President Tshisekedi well ahead of his 18 challengers in the latest provisional results in DRC Congo’s disputed election.
Democratic Republic of Congo (DRC) is gradually releasing preliminary results from the Dec. 20 presidential election following a chaotic vote and an unscheduled ballot extension that has led the opposition to demand a re-run.
Below are the latest figures from the election commission, known as the CENI, along with details about how the commission is counting votes and releasing its tally, and why critics are disputing the results.
The latest CENI update on Thursday showed President Felix Tshisekedi well ahead of his 18 challengers, with just over 76% of around 12.5 million votes counted so far.
Businessman Moise Katumbi and former energy executive Martin Fayulu stand in second and third place respectively with almost 17% and more than 4% of the vote.
The provisional tally so far is based on results from 46,422 out of almost 76,000 polling stations, according to the CENI.
The CENI set up a results centre in Kinshasa called Basolo – “Truth” in the Lingala language – from where it has issued updates on a near-daily basis since Dec. 22.
The commission refers to these results as trends and has not yet said how many of Congo’s 44 million registered voters participated in the election.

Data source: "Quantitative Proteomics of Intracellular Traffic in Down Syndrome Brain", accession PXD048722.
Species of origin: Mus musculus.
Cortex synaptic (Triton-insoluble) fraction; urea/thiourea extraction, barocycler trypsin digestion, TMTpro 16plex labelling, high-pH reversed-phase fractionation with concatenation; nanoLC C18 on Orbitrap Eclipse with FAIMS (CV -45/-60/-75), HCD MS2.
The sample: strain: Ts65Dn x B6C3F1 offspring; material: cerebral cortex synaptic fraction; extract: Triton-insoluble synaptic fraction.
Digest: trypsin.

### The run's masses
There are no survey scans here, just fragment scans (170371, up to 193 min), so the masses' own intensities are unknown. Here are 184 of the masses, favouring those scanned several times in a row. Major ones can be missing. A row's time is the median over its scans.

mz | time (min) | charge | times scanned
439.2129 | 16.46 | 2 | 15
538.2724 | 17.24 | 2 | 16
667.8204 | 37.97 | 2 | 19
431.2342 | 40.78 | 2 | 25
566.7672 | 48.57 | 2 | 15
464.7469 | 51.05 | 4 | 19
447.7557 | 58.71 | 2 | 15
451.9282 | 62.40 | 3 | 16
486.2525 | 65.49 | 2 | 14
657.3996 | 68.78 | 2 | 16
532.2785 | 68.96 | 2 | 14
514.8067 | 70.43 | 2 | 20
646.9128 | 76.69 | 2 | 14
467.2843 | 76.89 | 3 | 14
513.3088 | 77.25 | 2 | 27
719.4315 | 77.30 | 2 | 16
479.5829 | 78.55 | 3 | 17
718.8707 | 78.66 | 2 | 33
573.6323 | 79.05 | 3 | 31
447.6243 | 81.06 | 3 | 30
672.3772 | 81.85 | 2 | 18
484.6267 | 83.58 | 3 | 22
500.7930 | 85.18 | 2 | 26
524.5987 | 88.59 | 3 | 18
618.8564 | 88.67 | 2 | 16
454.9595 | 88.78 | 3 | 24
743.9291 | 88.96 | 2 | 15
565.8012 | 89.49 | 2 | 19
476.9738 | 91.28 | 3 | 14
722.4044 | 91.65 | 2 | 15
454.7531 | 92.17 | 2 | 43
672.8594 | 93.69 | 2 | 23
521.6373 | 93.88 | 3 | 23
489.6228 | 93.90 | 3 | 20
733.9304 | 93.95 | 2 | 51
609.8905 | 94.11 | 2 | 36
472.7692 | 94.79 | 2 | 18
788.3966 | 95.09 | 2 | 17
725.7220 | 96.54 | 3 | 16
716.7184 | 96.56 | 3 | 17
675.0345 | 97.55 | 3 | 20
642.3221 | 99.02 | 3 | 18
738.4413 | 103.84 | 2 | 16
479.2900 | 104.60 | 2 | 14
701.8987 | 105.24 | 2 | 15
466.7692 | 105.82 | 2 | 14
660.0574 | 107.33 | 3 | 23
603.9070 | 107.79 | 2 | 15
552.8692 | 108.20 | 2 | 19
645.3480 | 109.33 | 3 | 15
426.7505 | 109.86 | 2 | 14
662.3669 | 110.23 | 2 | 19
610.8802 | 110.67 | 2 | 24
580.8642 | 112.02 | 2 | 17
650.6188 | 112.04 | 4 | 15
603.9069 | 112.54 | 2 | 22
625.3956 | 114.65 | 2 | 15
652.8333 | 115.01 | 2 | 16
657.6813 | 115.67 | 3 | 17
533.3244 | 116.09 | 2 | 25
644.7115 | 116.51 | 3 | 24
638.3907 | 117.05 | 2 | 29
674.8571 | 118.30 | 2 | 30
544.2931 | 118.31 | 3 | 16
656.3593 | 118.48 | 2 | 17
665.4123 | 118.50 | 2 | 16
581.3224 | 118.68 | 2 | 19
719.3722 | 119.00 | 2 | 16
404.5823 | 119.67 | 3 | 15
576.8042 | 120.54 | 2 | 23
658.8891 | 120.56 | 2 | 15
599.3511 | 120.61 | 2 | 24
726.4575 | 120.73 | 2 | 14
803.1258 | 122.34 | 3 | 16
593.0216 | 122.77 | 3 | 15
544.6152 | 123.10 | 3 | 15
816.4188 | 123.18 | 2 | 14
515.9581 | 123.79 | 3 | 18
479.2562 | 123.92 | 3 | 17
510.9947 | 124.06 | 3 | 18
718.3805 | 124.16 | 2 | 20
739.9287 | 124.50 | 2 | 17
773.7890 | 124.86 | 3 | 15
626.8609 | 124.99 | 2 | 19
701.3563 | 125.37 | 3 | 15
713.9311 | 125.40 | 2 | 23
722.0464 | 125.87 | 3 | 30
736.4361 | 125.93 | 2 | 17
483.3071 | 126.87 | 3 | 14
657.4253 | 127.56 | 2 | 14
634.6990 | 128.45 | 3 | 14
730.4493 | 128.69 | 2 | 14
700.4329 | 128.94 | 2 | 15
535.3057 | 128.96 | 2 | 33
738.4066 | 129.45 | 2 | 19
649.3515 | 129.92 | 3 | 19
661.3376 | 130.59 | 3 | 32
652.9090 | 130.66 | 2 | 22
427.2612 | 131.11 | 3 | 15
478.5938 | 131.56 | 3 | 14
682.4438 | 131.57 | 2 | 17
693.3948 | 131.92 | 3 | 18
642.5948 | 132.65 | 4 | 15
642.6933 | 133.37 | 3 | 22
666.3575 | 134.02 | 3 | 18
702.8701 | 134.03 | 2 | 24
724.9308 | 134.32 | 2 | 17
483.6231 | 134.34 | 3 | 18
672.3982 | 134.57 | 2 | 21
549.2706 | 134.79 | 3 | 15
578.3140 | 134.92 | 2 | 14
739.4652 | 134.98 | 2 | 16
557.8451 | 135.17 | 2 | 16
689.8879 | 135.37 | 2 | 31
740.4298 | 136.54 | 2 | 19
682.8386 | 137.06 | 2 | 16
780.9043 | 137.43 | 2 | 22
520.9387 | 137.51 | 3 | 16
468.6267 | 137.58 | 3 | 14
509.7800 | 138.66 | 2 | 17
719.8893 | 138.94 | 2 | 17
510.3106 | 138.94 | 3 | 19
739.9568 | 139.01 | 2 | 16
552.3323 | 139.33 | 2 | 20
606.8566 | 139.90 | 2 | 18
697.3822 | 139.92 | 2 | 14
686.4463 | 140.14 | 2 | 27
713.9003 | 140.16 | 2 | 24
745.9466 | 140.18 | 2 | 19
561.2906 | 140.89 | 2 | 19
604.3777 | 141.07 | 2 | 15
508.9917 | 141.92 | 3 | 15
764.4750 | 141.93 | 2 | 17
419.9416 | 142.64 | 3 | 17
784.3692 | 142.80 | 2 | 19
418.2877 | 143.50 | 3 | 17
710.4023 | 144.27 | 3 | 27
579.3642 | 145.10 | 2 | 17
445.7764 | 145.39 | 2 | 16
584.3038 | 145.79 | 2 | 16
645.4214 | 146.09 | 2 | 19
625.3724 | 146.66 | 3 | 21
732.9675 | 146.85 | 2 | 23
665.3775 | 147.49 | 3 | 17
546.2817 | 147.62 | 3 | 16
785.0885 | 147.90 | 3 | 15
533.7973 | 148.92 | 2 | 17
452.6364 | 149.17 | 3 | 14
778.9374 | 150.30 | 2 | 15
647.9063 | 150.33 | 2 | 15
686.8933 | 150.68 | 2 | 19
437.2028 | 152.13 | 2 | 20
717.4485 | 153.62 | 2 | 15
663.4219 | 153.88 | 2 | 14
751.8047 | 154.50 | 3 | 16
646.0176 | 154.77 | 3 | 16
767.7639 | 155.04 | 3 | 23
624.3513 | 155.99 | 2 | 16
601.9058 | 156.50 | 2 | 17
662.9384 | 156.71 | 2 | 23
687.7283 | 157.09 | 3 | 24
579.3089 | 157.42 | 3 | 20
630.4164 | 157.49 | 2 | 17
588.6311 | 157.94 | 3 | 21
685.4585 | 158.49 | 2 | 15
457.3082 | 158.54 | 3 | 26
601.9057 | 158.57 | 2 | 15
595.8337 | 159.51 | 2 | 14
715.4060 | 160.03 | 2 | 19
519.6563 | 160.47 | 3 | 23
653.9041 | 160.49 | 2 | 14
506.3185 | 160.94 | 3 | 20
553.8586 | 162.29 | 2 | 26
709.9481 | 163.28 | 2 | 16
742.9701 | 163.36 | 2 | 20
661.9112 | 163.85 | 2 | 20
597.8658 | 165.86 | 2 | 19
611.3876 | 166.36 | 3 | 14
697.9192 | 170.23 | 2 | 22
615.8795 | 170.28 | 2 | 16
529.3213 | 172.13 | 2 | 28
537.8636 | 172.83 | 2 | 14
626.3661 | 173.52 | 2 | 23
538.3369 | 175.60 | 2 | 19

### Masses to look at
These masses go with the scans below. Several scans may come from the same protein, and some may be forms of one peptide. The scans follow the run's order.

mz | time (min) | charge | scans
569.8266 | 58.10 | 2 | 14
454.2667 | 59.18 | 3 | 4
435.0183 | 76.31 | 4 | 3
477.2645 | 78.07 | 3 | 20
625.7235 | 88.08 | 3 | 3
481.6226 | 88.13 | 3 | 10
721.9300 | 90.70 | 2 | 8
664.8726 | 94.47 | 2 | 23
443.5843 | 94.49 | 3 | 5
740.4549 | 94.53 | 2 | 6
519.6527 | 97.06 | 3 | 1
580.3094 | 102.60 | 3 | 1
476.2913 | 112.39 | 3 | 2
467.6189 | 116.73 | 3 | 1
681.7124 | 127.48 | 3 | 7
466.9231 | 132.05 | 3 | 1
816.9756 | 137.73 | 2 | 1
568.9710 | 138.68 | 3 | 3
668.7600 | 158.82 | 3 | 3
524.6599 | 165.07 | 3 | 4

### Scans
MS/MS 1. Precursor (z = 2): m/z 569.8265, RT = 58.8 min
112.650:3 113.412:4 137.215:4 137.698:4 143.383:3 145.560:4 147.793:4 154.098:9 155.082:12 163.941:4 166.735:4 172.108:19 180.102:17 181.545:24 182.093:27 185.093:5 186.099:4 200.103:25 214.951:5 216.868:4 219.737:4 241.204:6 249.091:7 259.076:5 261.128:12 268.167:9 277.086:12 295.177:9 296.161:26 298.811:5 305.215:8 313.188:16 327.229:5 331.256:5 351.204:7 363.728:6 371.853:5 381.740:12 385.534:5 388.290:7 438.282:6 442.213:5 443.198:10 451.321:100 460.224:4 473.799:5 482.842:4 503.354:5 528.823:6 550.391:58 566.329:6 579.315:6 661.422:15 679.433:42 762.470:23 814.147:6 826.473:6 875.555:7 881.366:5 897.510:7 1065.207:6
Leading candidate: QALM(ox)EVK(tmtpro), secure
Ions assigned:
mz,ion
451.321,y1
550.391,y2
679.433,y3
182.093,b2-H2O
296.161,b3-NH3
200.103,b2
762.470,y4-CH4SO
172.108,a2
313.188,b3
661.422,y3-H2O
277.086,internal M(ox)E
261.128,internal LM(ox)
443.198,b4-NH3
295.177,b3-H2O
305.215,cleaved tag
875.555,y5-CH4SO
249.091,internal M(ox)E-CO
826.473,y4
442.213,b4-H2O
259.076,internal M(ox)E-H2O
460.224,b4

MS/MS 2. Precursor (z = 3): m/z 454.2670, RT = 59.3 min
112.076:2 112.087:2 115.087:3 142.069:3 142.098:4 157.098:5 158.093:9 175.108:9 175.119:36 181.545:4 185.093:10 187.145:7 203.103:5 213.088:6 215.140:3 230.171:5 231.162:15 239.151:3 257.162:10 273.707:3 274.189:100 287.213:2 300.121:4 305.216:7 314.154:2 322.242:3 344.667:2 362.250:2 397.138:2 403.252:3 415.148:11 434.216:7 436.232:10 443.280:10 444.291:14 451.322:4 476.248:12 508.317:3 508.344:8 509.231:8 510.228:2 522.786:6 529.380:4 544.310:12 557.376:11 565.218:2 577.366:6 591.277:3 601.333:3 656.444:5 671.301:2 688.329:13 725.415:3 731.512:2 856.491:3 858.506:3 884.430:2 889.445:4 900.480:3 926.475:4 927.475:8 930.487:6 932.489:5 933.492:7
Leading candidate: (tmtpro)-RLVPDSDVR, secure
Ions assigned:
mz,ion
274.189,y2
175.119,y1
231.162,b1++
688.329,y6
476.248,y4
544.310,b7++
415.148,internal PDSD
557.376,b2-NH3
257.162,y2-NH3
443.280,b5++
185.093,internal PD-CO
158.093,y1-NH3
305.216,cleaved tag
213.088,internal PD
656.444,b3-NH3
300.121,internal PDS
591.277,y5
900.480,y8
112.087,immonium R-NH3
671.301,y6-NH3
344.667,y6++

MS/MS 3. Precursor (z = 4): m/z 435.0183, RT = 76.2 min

According to Congolese electoral law, results released by the CENI are meant to be based on tallies of the paper votes cast in each polling station that have been signed off by witnesses and observers.
This is meant to improve transparency and allow results to be easily double-checked if contested.
But the CENI president has told local media provisional results released so far have been based on a combination of such tallies and figures taken straight from voting machines.
In a report on the election released on Dec. 28, the main independent CENCO-ECC election monitoring group urged the CENI only to publish results based on correctly consolidated tallies from local centres.
Opposition presidential candidates say election day irregularities, including the CENI’s unscheduled extension of some voting beyond Dec. 20, have compromised the credibility of the results, calling for them to be annulled.
The CENCO-ECC observer mission and another local election monitoring group, which together deployed thousands of observers, have also highlighted issues on election day and during the vote count, they say throw the integrity of the results into question.
The CENI has acknowledged there were delays on election day but says it is still on track to deliver a free and fair vote.
The CENI is scheduled to release full provisional results from the presidential vote by Dec. 31.